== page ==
Martine Huberty: What are the job specs of a deputy chief of mission and of a chargé d’affaires?
“As a deputy chief of mission [DCM], you’re the partner to the ambassador. The ambassador is the face of the embassy, and the deputy chief of mission is managing the embassy and ensuring that our policy issues are being addressed, that we’re working with the government of Luxembourg, that our public outreach programmes are chugging along and that the management of the embassy is going smoothly. It’s sort of like being the chief operating officer.
When an ambassador leaves, the DCM becomes the chargé d’affaires. I often say to people I am the acting ambassador, because chargé d’affaires is a diplomatic term that many people don’t understand. In that case, I take on the job of the ambassador and represent the country with the government of Luxembourg. I work to ensure that our policy integration and coordination continues and that we have a strong, successful relationship here in Luxembourg. Fortunately, we have a very smart, savvy and dedicated team here, so I just look good: they actually do the work.”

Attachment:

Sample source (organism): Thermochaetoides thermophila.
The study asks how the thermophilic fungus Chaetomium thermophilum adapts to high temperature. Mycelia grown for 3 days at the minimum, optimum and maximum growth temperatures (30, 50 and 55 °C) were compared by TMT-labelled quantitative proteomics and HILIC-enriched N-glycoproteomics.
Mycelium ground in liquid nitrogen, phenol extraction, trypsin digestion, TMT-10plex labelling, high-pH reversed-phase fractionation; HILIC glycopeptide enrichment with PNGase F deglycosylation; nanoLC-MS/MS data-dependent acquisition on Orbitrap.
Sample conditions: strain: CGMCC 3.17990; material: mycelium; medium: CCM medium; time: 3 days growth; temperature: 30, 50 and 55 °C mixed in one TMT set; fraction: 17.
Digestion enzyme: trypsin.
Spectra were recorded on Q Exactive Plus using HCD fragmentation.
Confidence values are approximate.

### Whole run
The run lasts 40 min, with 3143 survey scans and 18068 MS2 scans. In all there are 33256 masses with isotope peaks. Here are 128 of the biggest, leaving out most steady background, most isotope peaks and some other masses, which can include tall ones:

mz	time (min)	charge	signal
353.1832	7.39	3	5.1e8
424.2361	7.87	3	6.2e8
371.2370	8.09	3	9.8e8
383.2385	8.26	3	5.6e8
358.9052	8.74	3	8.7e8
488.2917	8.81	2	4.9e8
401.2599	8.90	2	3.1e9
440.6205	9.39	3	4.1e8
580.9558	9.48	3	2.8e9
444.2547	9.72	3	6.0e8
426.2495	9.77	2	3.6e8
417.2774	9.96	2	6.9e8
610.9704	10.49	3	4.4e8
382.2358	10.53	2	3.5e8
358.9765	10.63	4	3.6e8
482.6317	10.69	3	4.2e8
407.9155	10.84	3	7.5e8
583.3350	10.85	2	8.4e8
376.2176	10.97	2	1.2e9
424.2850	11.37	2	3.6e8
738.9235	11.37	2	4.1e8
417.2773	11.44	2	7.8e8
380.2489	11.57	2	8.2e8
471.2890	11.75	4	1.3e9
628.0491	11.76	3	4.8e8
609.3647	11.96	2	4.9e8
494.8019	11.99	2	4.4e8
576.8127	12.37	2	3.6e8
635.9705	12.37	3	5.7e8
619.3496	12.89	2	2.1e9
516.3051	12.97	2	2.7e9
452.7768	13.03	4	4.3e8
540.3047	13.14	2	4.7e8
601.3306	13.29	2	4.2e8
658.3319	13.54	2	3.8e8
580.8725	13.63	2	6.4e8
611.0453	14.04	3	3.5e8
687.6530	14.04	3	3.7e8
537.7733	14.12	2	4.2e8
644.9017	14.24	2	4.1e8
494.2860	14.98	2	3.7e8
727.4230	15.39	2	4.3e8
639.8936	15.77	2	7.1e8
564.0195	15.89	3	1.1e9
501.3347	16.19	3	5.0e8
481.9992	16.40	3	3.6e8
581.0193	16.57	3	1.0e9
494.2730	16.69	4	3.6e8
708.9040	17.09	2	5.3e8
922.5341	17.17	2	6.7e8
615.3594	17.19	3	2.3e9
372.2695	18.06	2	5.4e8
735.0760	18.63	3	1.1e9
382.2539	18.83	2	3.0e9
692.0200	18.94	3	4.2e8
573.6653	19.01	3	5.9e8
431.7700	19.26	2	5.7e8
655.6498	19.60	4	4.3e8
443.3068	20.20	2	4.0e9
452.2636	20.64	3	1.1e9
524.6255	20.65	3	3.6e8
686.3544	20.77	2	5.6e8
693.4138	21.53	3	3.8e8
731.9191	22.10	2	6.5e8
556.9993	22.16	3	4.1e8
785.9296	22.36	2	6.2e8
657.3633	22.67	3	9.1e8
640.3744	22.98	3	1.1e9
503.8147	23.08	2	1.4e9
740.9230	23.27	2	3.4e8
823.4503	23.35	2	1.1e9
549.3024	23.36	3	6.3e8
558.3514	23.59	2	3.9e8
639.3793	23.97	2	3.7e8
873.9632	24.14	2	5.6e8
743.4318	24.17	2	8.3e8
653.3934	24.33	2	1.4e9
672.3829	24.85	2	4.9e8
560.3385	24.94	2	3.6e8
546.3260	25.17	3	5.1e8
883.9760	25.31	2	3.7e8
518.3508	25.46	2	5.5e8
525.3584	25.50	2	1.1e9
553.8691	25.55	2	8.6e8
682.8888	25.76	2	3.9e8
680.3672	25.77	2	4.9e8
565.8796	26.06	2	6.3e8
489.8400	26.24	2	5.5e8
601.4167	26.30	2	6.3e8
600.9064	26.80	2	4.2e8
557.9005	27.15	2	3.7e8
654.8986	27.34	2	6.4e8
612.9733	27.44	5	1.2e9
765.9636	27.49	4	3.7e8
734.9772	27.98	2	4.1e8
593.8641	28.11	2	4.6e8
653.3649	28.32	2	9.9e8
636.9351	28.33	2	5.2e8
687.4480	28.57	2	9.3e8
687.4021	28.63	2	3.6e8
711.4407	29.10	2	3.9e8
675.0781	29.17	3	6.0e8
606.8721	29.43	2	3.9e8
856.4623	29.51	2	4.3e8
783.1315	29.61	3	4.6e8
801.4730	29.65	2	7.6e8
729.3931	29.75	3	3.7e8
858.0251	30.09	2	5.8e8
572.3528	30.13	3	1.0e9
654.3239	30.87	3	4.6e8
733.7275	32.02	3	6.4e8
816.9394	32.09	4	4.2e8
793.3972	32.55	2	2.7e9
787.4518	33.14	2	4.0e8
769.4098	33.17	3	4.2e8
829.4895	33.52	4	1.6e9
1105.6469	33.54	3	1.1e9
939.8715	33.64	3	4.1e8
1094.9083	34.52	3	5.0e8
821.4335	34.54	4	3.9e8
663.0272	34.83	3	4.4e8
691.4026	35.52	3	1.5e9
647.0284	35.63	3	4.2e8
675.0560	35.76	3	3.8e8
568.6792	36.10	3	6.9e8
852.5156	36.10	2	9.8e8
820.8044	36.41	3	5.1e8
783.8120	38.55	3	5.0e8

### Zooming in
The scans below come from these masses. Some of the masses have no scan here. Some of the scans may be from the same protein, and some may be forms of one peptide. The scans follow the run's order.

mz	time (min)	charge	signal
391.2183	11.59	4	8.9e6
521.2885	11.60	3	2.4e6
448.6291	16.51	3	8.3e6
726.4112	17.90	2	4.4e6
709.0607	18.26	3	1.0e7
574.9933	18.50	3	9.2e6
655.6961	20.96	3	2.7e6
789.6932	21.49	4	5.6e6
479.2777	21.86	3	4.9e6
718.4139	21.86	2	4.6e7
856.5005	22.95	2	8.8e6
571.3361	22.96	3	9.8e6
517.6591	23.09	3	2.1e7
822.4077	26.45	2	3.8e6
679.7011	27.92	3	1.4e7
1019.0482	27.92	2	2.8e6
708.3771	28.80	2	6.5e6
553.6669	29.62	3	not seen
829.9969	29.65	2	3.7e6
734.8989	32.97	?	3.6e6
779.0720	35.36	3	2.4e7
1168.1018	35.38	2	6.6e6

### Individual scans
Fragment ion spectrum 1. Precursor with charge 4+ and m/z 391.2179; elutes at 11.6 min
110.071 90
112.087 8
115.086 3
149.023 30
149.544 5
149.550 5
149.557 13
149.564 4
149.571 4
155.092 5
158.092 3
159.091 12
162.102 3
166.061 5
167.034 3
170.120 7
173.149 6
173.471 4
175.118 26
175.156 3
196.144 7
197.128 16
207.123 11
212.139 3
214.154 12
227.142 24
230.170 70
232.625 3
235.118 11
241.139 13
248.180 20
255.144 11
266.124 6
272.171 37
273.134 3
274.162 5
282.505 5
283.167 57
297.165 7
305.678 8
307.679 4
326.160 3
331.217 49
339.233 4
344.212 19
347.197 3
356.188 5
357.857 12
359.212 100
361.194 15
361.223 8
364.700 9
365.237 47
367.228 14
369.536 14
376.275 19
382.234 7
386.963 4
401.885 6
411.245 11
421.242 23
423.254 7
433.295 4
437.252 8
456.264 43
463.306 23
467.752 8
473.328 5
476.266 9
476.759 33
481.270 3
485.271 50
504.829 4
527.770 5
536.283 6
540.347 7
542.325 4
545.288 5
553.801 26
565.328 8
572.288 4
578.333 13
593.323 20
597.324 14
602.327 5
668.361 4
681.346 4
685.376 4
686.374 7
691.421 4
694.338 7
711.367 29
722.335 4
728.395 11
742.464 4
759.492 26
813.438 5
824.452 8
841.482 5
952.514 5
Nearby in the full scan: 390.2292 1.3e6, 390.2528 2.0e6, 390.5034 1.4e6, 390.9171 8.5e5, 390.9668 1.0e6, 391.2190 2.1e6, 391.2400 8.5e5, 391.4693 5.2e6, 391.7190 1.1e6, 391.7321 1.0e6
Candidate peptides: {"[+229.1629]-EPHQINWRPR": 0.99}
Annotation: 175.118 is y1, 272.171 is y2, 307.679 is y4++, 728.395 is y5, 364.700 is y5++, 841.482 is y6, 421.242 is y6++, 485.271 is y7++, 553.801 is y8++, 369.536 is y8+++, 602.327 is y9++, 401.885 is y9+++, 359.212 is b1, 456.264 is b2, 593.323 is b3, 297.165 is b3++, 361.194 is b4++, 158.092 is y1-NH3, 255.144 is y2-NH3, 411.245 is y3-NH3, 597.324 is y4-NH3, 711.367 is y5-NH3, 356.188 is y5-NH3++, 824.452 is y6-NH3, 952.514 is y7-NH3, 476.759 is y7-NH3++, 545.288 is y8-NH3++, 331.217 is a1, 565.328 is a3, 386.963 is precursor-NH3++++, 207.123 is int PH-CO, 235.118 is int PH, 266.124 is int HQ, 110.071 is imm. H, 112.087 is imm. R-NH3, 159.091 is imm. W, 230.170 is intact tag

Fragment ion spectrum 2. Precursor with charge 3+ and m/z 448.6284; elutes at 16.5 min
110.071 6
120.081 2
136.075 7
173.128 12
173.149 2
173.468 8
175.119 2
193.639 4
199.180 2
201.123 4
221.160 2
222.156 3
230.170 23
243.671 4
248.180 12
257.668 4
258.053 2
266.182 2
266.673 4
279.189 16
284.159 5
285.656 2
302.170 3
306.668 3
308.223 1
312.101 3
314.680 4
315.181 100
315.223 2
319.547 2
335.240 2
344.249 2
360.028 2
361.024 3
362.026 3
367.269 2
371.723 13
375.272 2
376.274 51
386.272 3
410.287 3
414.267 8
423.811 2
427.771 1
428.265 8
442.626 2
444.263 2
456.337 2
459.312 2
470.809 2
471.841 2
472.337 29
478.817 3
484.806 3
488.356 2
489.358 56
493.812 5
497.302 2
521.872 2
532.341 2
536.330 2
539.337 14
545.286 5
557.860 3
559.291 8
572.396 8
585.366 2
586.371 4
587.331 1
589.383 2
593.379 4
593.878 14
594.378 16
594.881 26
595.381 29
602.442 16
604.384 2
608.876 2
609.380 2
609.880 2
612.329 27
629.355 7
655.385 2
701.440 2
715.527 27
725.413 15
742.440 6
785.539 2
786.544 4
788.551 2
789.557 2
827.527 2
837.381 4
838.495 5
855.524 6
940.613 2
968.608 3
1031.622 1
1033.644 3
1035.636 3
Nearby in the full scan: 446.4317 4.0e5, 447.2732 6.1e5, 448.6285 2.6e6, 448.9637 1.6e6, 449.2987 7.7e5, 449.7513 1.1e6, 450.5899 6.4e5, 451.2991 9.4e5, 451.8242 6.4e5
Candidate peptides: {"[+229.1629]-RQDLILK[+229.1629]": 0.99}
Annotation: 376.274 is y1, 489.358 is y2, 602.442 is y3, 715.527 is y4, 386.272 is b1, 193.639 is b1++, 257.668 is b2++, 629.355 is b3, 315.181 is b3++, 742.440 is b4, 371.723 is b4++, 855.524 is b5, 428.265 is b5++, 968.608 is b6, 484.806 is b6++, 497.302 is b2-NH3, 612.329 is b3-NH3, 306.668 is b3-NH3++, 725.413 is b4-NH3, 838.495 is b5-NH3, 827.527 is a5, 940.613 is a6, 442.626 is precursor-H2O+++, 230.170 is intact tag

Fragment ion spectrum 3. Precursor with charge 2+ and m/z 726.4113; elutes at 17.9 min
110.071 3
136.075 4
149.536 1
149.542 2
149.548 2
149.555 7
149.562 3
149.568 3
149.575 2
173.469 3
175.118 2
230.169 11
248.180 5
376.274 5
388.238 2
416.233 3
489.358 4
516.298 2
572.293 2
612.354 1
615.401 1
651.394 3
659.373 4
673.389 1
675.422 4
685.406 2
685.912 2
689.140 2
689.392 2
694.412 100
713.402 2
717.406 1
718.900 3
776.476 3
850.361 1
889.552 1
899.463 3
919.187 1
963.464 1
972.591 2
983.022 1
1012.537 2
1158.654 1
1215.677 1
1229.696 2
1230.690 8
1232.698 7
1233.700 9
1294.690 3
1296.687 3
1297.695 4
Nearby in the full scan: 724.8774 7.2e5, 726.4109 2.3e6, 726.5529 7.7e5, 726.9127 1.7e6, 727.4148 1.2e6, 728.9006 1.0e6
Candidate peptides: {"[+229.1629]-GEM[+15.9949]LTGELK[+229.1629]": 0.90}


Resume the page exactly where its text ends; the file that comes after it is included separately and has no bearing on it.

What is your typical work day?
“That’s a hard one, because every day is different. Yesterday was a good example: I had internal meetings with my staff in the morning. I had a meeting with a colleague at the ministry of foreign affairs and in the evening, I hosted the vernissage of Luxembourg’s young student artists, making those cultural connections--building relationships people to people, not government to government, and that’s what’s really important for us around the world.